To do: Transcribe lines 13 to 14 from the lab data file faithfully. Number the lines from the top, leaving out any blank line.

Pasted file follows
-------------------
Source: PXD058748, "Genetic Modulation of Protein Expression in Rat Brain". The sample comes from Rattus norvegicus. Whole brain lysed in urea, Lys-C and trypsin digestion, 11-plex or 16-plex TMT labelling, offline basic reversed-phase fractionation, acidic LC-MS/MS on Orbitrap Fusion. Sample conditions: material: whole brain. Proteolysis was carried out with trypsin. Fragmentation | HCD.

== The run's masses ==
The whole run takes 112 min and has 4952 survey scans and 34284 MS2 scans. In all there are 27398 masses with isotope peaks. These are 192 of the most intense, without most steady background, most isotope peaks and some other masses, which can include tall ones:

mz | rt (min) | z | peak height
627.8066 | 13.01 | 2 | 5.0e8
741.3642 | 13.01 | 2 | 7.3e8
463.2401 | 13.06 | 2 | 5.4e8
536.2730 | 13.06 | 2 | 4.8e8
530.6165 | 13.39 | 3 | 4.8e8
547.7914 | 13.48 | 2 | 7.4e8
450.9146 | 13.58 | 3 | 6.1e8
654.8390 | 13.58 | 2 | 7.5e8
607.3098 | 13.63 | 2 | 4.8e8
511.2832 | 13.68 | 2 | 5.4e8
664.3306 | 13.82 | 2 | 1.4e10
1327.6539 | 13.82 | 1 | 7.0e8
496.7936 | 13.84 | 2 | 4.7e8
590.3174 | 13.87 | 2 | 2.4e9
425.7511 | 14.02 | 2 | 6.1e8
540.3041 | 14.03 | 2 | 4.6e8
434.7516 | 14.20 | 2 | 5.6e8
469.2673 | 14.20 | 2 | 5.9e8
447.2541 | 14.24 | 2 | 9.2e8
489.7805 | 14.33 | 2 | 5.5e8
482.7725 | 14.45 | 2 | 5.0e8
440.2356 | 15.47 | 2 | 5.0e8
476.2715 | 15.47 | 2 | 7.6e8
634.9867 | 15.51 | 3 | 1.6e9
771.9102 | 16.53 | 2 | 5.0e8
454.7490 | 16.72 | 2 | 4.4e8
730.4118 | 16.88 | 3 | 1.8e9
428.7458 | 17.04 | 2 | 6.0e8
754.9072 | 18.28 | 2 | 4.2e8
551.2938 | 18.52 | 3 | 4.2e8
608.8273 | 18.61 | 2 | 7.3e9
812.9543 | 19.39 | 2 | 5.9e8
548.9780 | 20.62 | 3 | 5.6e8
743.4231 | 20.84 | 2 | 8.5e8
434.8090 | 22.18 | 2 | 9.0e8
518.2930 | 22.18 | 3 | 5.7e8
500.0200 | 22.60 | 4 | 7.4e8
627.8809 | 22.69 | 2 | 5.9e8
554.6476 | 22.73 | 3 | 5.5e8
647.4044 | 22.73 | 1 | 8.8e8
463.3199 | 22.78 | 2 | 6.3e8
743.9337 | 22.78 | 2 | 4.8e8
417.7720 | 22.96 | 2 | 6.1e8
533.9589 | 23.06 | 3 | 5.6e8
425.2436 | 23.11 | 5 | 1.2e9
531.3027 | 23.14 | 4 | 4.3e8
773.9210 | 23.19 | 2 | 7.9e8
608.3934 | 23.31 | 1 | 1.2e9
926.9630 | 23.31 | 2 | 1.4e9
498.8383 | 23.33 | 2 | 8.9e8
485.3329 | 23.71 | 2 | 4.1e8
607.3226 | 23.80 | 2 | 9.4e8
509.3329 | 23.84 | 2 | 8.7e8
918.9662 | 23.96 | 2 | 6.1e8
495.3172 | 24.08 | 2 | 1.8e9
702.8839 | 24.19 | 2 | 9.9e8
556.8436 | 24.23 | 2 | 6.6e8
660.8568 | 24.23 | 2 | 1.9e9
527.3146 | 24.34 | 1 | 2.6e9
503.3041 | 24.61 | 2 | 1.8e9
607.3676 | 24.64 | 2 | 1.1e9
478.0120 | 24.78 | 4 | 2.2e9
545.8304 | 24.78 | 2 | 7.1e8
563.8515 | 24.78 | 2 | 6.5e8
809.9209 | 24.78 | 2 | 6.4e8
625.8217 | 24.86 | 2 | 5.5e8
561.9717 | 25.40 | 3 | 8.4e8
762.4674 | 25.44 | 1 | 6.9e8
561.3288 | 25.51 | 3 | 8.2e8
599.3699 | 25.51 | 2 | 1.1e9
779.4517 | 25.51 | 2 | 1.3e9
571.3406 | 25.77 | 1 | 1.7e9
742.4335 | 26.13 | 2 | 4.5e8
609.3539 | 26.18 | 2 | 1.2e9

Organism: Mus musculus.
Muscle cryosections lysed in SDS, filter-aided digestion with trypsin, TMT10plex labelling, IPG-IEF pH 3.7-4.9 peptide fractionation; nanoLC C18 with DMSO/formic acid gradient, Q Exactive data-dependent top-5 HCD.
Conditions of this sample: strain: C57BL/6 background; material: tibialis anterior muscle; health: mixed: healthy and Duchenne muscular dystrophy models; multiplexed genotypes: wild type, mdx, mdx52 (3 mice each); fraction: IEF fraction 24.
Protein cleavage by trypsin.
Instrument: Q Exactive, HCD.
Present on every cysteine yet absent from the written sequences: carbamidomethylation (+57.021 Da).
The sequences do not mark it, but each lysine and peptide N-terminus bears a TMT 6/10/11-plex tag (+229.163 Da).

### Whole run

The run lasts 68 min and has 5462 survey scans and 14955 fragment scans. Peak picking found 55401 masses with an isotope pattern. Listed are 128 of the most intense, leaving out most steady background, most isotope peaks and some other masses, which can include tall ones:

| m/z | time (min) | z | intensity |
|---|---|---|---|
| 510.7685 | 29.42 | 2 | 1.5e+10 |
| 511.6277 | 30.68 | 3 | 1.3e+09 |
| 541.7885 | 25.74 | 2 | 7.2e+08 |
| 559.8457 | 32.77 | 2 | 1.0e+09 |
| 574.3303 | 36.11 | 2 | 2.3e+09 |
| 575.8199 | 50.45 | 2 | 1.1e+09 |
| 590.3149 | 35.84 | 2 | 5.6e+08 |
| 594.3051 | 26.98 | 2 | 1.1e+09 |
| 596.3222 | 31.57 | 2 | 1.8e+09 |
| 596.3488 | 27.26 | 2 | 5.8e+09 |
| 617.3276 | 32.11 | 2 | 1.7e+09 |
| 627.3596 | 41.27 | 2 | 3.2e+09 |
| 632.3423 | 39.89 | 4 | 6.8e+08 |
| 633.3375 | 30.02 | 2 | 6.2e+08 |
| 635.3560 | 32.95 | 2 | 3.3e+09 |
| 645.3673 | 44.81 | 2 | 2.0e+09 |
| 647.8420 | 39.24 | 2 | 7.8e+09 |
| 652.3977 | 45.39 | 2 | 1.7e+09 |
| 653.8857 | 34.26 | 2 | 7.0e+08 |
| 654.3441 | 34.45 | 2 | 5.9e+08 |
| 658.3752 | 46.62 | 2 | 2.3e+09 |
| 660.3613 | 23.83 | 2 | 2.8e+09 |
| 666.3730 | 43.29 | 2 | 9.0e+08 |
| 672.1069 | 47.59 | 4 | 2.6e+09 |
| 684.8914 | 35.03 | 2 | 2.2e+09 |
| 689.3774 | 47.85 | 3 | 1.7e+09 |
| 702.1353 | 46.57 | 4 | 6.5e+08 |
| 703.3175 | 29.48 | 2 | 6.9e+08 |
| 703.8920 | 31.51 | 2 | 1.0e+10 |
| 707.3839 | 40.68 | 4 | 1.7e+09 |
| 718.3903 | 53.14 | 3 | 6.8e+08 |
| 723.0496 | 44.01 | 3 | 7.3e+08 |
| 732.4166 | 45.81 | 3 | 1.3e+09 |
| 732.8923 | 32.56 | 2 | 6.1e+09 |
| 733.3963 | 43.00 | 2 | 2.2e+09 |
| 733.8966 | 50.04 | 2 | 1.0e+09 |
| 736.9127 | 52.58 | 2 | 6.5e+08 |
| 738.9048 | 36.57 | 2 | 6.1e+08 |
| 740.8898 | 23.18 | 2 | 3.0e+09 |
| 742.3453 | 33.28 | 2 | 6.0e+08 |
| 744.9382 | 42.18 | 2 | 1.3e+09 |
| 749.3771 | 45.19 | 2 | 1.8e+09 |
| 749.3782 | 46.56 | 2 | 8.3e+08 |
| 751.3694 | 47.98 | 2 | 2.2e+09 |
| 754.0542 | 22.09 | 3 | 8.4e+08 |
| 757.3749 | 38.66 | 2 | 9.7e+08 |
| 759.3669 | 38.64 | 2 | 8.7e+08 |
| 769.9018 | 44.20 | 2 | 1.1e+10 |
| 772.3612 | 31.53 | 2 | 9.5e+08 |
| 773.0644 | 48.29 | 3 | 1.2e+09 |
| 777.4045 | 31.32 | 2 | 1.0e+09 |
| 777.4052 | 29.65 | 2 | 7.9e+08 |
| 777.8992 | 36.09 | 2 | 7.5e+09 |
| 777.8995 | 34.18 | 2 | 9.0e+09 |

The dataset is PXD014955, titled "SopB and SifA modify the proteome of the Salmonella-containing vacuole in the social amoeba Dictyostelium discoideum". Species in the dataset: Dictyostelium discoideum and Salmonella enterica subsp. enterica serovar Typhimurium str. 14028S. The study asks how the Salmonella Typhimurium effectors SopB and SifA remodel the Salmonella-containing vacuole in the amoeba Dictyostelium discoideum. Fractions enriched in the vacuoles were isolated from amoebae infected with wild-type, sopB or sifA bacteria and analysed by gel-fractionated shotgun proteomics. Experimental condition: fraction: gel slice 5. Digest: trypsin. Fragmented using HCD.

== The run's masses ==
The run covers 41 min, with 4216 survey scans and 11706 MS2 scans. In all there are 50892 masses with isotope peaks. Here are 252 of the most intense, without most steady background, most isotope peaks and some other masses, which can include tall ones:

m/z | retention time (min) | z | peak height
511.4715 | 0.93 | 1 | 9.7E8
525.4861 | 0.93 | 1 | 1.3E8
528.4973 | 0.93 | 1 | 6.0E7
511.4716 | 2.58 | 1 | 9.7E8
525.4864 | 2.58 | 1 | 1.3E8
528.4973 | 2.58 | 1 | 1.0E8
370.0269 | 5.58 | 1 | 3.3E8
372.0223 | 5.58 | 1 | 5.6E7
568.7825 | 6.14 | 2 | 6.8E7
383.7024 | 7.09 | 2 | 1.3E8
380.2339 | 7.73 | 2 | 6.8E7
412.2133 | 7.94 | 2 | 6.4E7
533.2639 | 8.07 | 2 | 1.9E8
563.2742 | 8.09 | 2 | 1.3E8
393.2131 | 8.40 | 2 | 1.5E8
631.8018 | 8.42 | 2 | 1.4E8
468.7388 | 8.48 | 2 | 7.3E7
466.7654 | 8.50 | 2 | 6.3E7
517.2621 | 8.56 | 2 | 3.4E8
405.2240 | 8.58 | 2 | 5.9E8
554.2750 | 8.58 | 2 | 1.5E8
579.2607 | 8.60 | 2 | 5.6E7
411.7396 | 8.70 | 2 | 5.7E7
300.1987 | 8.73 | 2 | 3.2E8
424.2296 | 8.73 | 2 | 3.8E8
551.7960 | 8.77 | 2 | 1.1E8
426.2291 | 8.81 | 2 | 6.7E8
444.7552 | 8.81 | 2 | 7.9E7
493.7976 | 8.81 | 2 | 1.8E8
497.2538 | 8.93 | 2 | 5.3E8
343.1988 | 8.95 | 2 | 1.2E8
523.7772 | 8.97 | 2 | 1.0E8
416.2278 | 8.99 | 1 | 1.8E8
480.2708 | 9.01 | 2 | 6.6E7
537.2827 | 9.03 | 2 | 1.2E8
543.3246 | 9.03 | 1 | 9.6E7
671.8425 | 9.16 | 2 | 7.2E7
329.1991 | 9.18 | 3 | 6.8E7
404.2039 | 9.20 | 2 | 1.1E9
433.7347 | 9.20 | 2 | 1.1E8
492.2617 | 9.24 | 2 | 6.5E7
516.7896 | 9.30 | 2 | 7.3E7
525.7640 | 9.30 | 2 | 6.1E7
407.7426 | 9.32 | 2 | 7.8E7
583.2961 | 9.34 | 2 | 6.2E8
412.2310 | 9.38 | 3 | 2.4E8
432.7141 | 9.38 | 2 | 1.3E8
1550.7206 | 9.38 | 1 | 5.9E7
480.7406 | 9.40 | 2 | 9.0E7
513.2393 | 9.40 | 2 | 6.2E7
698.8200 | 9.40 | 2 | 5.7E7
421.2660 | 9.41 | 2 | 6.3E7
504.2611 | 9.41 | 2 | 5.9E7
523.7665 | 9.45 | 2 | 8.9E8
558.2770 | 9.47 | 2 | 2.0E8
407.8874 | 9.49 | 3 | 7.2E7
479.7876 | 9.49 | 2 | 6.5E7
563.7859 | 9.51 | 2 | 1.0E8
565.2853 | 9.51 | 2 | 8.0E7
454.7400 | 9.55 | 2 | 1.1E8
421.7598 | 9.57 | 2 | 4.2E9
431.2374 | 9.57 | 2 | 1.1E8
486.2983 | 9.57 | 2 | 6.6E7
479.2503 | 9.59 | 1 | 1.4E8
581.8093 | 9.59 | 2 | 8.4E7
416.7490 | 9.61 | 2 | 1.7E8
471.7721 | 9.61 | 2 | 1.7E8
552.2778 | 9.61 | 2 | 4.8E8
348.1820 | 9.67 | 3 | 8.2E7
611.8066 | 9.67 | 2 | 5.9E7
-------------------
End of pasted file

607.3098 | 13.63 | 2 | 4.8e8
511.2832 | 13.68 | 2 | 5.4e8